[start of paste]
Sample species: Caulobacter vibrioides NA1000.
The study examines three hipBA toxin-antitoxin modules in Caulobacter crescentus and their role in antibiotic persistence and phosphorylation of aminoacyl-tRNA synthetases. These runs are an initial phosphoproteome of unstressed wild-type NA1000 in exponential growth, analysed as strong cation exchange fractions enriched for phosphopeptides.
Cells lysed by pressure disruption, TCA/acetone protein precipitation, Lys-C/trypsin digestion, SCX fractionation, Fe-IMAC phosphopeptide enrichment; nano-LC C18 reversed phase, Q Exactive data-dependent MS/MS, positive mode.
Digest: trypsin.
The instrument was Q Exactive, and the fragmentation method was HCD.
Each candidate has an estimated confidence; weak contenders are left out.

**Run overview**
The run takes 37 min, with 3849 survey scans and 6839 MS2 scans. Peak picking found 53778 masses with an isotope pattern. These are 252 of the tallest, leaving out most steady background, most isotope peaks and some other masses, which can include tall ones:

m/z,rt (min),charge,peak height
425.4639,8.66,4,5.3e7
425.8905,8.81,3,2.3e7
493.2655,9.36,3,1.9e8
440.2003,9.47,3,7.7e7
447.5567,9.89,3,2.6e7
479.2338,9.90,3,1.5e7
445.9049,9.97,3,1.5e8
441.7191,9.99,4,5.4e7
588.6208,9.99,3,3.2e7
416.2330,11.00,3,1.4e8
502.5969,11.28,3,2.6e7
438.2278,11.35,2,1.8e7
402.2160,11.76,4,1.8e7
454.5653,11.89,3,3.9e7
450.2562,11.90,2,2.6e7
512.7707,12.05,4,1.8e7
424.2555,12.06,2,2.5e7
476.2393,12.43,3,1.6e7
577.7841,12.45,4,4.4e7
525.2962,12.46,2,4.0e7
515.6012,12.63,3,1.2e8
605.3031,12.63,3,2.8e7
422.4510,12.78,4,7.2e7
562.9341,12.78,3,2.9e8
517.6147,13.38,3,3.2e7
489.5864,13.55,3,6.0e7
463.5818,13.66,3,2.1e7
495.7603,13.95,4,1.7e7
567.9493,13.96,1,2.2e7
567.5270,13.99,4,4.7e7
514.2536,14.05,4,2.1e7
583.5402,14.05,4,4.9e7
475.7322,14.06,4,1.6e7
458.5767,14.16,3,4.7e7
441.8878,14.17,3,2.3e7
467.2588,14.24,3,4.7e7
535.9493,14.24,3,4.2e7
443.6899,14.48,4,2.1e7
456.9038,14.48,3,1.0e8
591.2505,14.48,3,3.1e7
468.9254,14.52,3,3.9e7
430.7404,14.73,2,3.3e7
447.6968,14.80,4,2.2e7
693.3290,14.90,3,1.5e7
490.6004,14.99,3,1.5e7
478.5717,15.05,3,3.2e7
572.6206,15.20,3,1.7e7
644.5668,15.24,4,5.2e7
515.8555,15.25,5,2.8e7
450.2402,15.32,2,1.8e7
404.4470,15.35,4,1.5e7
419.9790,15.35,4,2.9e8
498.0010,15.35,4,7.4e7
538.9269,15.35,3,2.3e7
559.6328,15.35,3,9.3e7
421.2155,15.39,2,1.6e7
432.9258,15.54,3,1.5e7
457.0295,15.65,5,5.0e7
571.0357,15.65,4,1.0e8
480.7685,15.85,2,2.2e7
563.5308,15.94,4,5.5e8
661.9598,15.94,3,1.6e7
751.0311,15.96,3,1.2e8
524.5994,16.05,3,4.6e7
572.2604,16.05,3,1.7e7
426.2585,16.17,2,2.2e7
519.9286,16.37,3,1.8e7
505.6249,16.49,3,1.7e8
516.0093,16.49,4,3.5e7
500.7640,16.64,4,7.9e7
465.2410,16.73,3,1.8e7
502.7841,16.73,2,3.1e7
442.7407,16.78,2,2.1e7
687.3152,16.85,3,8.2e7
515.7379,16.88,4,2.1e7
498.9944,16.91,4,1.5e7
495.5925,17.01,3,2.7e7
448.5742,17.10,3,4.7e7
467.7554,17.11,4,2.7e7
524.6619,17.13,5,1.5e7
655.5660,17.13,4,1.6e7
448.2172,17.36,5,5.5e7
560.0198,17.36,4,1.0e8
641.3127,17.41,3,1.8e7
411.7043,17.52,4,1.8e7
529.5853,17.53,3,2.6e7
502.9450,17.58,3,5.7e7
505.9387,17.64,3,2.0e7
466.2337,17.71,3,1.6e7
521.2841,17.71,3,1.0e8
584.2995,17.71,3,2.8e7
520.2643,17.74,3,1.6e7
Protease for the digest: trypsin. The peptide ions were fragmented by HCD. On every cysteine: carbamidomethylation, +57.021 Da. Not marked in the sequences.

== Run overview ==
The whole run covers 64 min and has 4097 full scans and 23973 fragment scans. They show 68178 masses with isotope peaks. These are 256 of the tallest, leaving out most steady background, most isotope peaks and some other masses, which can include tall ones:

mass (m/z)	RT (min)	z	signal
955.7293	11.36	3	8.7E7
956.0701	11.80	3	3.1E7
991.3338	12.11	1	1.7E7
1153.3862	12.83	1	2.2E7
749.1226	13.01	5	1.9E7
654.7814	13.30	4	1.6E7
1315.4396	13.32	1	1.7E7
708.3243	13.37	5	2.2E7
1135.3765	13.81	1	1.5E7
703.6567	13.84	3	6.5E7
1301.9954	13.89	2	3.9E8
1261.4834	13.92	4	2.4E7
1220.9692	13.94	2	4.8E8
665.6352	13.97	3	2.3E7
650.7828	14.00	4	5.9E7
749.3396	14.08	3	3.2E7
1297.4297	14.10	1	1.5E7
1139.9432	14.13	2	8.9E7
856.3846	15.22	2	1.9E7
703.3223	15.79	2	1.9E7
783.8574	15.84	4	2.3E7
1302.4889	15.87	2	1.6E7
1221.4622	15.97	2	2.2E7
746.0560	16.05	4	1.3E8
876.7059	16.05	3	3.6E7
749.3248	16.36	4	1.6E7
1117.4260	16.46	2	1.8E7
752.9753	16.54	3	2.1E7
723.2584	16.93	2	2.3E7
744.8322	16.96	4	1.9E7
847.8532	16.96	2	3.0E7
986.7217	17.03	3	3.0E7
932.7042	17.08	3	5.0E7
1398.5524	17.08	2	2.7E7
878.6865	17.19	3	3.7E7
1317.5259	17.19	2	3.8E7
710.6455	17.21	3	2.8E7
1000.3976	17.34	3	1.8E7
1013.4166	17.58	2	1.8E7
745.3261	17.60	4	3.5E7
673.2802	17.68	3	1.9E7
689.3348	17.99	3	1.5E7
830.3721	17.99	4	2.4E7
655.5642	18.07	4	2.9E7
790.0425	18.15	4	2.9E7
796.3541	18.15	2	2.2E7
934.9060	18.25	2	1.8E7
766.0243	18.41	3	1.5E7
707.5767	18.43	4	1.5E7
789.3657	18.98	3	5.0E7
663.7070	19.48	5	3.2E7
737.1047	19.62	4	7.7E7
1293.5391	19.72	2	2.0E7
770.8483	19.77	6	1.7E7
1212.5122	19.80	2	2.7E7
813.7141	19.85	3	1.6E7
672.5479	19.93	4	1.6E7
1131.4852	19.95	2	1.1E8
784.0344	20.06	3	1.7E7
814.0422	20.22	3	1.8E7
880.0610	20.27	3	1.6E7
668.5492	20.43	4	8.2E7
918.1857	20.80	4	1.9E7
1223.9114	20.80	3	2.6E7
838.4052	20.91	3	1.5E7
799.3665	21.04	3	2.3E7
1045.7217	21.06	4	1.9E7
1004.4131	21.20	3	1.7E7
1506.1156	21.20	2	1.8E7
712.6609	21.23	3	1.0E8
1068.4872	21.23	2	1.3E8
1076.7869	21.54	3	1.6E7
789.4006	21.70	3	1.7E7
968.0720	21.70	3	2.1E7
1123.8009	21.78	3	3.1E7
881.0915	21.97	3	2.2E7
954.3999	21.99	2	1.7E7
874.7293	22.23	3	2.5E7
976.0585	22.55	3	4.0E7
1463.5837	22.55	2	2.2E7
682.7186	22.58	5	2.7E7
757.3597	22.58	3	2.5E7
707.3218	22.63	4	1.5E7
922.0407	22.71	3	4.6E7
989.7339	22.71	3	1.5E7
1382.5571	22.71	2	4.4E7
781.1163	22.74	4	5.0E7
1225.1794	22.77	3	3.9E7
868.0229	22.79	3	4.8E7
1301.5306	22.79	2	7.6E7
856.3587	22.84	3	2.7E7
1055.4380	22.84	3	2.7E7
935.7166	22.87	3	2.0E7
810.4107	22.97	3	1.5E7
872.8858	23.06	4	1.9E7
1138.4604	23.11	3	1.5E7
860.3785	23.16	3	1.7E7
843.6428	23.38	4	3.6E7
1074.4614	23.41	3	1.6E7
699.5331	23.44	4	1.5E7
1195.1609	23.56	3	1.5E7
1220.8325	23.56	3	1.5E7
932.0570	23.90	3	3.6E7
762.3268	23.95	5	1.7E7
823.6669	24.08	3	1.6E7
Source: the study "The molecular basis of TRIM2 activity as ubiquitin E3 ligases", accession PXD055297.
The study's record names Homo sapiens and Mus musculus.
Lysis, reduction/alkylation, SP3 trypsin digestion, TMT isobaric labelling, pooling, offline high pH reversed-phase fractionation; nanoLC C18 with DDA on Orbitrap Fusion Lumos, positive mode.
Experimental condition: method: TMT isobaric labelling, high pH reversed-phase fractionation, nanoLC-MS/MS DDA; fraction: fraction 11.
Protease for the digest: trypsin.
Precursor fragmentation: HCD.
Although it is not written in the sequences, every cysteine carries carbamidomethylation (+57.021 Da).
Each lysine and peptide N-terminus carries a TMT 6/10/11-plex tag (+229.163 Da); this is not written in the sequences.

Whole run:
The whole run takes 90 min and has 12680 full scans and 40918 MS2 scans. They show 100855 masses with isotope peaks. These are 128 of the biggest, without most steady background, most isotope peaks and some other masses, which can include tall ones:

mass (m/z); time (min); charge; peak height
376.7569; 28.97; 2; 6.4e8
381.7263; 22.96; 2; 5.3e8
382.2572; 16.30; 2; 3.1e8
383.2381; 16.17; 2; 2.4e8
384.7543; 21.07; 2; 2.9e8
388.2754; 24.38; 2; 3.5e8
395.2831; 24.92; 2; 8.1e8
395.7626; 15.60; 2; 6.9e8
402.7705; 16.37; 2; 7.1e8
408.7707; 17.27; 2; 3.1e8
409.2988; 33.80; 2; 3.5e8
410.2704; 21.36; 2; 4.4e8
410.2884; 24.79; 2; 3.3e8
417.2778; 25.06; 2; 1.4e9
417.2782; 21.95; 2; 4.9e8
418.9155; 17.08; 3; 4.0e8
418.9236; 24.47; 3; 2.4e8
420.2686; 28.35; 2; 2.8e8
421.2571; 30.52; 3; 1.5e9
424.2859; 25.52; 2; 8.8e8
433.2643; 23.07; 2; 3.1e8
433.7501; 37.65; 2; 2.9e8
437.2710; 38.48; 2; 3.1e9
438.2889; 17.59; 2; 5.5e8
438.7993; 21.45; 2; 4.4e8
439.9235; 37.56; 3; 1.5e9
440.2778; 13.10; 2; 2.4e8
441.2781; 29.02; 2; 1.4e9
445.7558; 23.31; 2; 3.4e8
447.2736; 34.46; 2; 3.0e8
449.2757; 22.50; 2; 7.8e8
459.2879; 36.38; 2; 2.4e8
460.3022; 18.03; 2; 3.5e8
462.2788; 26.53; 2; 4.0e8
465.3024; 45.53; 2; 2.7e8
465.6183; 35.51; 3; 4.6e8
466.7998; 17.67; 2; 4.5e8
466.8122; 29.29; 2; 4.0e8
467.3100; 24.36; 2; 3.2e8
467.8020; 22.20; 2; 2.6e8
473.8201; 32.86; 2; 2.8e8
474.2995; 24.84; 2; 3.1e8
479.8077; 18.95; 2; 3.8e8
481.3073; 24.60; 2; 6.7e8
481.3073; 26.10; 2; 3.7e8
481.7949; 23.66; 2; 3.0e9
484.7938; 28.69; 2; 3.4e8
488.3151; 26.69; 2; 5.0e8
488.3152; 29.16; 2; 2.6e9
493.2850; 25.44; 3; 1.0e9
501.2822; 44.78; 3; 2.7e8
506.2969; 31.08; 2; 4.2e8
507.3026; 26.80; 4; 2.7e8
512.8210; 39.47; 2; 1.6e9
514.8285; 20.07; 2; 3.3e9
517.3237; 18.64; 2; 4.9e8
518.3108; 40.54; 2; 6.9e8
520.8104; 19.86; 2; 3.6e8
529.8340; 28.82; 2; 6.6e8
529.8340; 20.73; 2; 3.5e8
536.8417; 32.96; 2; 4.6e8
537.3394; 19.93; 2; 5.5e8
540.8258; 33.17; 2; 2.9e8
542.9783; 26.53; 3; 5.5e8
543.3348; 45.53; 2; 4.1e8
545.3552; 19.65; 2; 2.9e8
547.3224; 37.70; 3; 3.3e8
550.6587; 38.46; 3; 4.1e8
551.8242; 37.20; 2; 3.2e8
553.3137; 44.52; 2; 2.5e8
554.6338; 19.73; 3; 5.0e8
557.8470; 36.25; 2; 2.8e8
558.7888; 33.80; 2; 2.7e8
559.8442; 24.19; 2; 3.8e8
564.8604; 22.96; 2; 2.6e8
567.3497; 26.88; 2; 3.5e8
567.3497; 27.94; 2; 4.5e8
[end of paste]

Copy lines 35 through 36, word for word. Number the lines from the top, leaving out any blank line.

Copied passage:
489.5864,13.55,3,6.0e7
463.5818,13.66,3,2.1e7